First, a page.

How are you representing Jesus on social media?
Now, there is a lot of good that can be done through social media. There’s a lot of damage that can be done, too. Especially when it comes to politics, social media is fraught with temptations and dangers for the disciple of Jesus.
There have been times I have found myself appalled and embarrassed at how some of us Christians have behaved online. Our persona online is indeed a part our lives that needs to be worthy of the calling of following Jesus. In the same way as the bombastic “Christian” protestors who hold up huge signs that say, “God hates fags,” Christians who display a hateful attitude online are killing their witness for Jesus.
Let’s face it: disciples of Jesus need a lot of wisdom to navigate political conversations and political posts in ways that honor Him.
It takes maturity, self-control, and savvy, much like Jesus had when He was asked a political question (Mark 12:15-17), to be able to engage in this kind of often-polarizing discourse online. If you are not ready to follow Jesus into those tumultuous waters with wisdom and grace, then please just stick to posting cute little cat pictures!
The way social media works doesn’t give us much help. Social media algorithms and news outlet silos continue to entrench us in our views and opinions (which we often mistake as “convictions”) so that we often find ourselves unable to have a meaningful conversation with someone else with grace and poise if we disagree.
So, is nonengagement better?
Actually, that’s often what our inability to disagree gracefully gets us. It often creates an environment where we settle for a “don’t ask, don’t tell” policy—resigning ourselves to keeping opinions to ourselves because we don’t know how to talk through disagreements or engage in issues in a way that is becoming of Christ. This nonengagement can be a terrible option too, as we sweep important issues under the rug and act like everything is okay when it is not.
At our church, we are trying to get practice at learning how to fight for the unity of the Spirit through the bond of peace (Ephesians 4:3)—even when we don’t agree! This means there are going to be times we accidentally say things the wrong way, get emotional, and have to check our rising anger. But open, honest engagement is far preferable for disciples of Jesus than just going to your separate corners or blocking each other on Facebook—which certainly isn’t keeping the unity of the Spirit through the bond of peace!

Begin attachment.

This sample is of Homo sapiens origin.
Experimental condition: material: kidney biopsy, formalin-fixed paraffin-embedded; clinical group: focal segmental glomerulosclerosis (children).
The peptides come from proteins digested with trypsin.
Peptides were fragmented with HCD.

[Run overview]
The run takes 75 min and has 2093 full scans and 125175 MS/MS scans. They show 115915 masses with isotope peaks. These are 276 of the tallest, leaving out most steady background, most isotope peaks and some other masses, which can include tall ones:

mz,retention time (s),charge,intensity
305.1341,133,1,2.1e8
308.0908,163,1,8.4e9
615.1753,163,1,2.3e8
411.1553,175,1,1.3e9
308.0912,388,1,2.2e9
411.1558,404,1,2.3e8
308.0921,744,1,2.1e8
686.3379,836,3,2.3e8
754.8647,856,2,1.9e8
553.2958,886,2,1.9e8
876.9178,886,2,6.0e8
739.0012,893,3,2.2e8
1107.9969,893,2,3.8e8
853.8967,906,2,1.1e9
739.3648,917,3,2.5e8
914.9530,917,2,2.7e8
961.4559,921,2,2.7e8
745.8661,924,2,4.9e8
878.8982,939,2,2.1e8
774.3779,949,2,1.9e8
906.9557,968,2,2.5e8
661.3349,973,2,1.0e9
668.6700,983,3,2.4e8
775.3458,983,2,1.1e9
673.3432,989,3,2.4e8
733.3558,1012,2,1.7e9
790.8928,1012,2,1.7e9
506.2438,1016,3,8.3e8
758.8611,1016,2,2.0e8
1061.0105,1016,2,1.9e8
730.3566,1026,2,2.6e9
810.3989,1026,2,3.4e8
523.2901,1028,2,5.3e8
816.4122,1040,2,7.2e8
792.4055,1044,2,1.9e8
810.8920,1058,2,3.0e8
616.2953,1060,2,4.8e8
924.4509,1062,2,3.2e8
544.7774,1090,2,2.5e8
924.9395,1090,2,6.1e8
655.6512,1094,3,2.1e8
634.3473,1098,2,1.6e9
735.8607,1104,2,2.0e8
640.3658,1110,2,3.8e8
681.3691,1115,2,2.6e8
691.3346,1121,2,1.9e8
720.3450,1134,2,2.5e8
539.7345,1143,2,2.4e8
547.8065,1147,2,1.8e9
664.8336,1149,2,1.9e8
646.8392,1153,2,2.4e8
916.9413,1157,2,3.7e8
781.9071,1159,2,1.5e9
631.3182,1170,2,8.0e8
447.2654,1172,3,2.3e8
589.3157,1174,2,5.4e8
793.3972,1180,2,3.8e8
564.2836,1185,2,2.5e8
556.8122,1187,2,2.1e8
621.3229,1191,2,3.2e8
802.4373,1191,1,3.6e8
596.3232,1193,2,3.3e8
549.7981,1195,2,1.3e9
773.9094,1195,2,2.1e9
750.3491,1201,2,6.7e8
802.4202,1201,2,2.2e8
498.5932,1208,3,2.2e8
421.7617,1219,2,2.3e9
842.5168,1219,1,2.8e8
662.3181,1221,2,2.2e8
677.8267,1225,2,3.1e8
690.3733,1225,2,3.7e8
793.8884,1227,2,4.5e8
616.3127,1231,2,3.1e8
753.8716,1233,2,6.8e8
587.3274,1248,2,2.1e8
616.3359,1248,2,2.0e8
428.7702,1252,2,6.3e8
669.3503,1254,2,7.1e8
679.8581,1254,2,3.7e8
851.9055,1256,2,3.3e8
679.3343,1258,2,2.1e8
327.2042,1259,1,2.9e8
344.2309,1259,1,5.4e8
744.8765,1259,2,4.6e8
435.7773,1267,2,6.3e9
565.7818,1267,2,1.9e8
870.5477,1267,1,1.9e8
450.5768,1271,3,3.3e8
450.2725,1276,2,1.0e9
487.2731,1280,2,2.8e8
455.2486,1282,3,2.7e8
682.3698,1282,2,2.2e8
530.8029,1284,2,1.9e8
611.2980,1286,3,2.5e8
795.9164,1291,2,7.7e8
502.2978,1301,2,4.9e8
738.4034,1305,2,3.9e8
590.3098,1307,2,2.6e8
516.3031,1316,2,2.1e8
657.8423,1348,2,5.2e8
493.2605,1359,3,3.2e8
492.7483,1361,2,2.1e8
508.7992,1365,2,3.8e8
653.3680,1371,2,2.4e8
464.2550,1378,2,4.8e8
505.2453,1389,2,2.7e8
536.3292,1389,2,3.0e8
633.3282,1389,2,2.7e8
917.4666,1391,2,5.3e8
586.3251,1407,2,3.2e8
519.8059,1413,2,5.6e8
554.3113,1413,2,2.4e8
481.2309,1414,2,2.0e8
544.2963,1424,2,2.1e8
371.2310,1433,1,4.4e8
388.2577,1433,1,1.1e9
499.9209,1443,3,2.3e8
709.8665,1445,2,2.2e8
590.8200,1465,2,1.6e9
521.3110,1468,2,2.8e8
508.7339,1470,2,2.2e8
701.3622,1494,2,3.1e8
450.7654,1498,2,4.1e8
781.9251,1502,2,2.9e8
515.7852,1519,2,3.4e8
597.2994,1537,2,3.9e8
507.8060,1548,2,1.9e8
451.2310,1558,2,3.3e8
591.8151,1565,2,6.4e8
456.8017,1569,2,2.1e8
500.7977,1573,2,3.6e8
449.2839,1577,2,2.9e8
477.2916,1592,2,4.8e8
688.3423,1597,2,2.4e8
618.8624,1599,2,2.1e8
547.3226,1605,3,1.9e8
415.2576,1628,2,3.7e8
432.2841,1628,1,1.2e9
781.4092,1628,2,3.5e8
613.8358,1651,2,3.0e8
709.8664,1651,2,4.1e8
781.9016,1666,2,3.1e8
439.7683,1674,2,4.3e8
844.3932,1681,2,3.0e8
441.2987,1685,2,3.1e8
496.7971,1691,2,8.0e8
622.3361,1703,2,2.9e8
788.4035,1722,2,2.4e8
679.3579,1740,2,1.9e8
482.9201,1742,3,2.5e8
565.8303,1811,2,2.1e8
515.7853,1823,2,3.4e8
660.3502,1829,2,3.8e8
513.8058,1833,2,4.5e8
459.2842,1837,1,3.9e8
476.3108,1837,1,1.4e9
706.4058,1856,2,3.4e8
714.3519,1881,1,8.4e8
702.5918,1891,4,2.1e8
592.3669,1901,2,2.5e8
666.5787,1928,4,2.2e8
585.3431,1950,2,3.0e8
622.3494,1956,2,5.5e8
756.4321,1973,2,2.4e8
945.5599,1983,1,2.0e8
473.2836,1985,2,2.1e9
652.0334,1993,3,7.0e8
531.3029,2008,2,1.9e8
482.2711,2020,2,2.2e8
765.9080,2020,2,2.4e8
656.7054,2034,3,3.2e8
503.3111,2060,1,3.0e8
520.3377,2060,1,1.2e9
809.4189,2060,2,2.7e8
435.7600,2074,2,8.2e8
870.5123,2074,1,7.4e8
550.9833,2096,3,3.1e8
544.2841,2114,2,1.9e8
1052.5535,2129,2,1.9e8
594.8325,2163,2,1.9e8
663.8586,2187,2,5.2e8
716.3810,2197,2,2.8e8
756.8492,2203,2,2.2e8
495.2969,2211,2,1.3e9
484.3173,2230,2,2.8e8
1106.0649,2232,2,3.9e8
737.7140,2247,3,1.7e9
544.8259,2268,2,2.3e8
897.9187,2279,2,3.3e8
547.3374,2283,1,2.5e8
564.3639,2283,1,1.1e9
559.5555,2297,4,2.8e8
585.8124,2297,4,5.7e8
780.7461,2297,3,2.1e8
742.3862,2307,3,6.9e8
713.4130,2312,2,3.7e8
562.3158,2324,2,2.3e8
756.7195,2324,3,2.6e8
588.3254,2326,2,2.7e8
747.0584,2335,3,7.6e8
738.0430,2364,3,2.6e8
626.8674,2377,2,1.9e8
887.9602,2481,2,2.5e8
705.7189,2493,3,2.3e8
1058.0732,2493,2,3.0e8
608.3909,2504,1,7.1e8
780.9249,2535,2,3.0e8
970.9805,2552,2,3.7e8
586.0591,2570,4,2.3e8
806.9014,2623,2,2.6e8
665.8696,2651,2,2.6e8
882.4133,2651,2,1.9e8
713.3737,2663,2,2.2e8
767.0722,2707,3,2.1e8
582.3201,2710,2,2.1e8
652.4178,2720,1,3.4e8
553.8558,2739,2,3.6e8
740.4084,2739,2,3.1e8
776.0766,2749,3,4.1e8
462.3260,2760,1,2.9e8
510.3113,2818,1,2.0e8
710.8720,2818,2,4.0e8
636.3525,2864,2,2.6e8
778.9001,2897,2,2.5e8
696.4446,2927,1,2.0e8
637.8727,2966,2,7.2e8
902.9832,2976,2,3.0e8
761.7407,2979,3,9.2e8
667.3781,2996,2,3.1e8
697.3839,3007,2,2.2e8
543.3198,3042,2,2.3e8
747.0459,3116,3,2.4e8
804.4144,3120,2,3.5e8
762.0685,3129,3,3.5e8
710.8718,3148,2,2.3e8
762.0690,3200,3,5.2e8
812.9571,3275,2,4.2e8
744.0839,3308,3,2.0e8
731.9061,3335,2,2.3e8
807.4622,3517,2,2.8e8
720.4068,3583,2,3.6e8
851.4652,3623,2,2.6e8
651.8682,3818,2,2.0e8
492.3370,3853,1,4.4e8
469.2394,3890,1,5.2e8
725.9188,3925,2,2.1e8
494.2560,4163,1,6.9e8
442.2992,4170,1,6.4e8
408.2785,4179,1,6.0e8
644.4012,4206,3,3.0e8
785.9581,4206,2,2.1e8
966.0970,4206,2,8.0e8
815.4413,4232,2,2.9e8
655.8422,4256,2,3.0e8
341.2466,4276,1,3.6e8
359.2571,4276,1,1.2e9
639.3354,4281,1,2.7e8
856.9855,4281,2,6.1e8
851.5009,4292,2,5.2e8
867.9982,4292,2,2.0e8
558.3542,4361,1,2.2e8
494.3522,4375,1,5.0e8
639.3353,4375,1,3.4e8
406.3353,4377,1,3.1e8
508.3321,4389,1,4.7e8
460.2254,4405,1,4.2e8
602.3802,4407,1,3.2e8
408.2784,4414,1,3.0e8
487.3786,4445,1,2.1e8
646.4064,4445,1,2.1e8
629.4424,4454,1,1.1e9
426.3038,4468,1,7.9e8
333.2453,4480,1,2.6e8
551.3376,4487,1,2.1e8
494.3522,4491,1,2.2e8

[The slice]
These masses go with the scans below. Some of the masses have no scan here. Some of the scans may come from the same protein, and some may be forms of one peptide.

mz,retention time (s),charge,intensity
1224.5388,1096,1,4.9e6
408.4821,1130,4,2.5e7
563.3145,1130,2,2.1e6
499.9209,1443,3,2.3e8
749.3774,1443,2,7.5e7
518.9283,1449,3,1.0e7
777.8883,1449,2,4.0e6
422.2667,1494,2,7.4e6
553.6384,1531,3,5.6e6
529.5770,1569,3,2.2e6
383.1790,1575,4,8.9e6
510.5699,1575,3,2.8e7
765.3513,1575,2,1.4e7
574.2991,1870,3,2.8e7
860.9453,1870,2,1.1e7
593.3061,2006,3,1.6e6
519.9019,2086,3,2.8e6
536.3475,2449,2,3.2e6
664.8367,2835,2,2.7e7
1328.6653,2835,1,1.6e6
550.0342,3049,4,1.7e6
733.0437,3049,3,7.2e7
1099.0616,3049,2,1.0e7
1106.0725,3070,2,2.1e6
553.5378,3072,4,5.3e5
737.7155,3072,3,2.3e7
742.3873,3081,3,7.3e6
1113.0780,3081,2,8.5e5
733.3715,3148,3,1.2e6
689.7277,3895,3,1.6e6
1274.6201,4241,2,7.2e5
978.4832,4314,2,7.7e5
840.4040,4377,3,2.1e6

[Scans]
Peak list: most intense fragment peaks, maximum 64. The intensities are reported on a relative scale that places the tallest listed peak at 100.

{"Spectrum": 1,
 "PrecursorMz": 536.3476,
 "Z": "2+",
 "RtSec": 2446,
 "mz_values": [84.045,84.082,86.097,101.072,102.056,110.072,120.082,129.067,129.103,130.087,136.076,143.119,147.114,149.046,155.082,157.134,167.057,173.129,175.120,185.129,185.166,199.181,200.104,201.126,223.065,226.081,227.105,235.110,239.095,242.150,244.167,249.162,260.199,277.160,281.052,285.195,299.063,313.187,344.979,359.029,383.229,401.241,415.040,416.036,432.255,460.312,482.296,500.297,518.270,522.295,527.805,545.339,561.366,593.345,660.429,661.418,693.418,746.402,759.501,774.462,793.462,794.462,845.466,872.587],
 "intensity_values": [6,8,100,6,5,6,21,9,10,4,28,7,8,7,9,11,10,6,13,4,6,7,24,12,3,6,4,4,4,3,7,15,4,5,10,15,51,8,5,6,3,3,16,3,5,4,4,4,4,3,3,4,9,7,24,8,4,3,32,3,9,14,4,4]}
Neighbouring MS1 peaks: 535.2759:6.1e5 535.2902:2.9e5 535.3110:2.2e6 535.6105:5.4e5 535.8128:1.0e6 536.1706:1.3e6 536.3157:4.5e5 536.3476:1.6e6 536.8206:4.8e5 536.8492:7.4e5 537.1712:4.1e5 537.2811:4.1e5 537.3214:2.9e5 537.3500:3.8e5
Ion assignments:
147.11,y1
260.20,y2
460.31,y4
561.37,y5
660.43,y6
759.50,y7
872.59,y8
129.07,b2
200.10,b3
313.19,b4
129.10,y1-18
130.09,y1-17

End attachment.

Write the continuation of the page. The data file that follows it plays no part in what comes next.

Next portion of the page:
Even though nonengagement isn’t a good option, a strategic fast from social media might not be a bad option once in a while.
Some of us might need to fast from social media altogether for a time because we are not yet at a place of spiritual maturity to be able to use it for good. Some of us might need to be cut off from our “internet courage” that we get when we’re behind the safety of a screen and instead take the time to engage with someone for real.
If the prospect of fasting from social media for an entire week causes you distress and angst, that could be a sign to you that social media has a hold on you in a way that is not pleasing to God. It might be like the disciple who comes to me and says that they keep looking at porn on their phone every week, but they aren’t willing to get rid of their phone or cut off access. Why? Well, they’re addicted. We need to be aware of the destruction that unchecked social media misuse can cause to the body of Christ. If you misuse social media or have a social media addiction, it’s time to come before the Lord and repent.
I want to challenge you to find some brothers and sisters around you (especially who don’t necessarily agree with you on political issues) and ask them humbly and seriously if your social media feed is becoming of Christ.
If we are going to represent Jesus and His kingdom well online, then we need to be clear in our minds and hearts of where our true allegiance lies. I believe that if we truly give our full allegiance to Jesus and His kingdom, the political gaps and opinions between us as disciples would shrink down to very manageable distances that could be worked through in open, honest engagement. Getting our allegiances right will give us the ability to truly be a light to the world and a city on a hill.
(For more from Jon, check out jonsherwood.com.)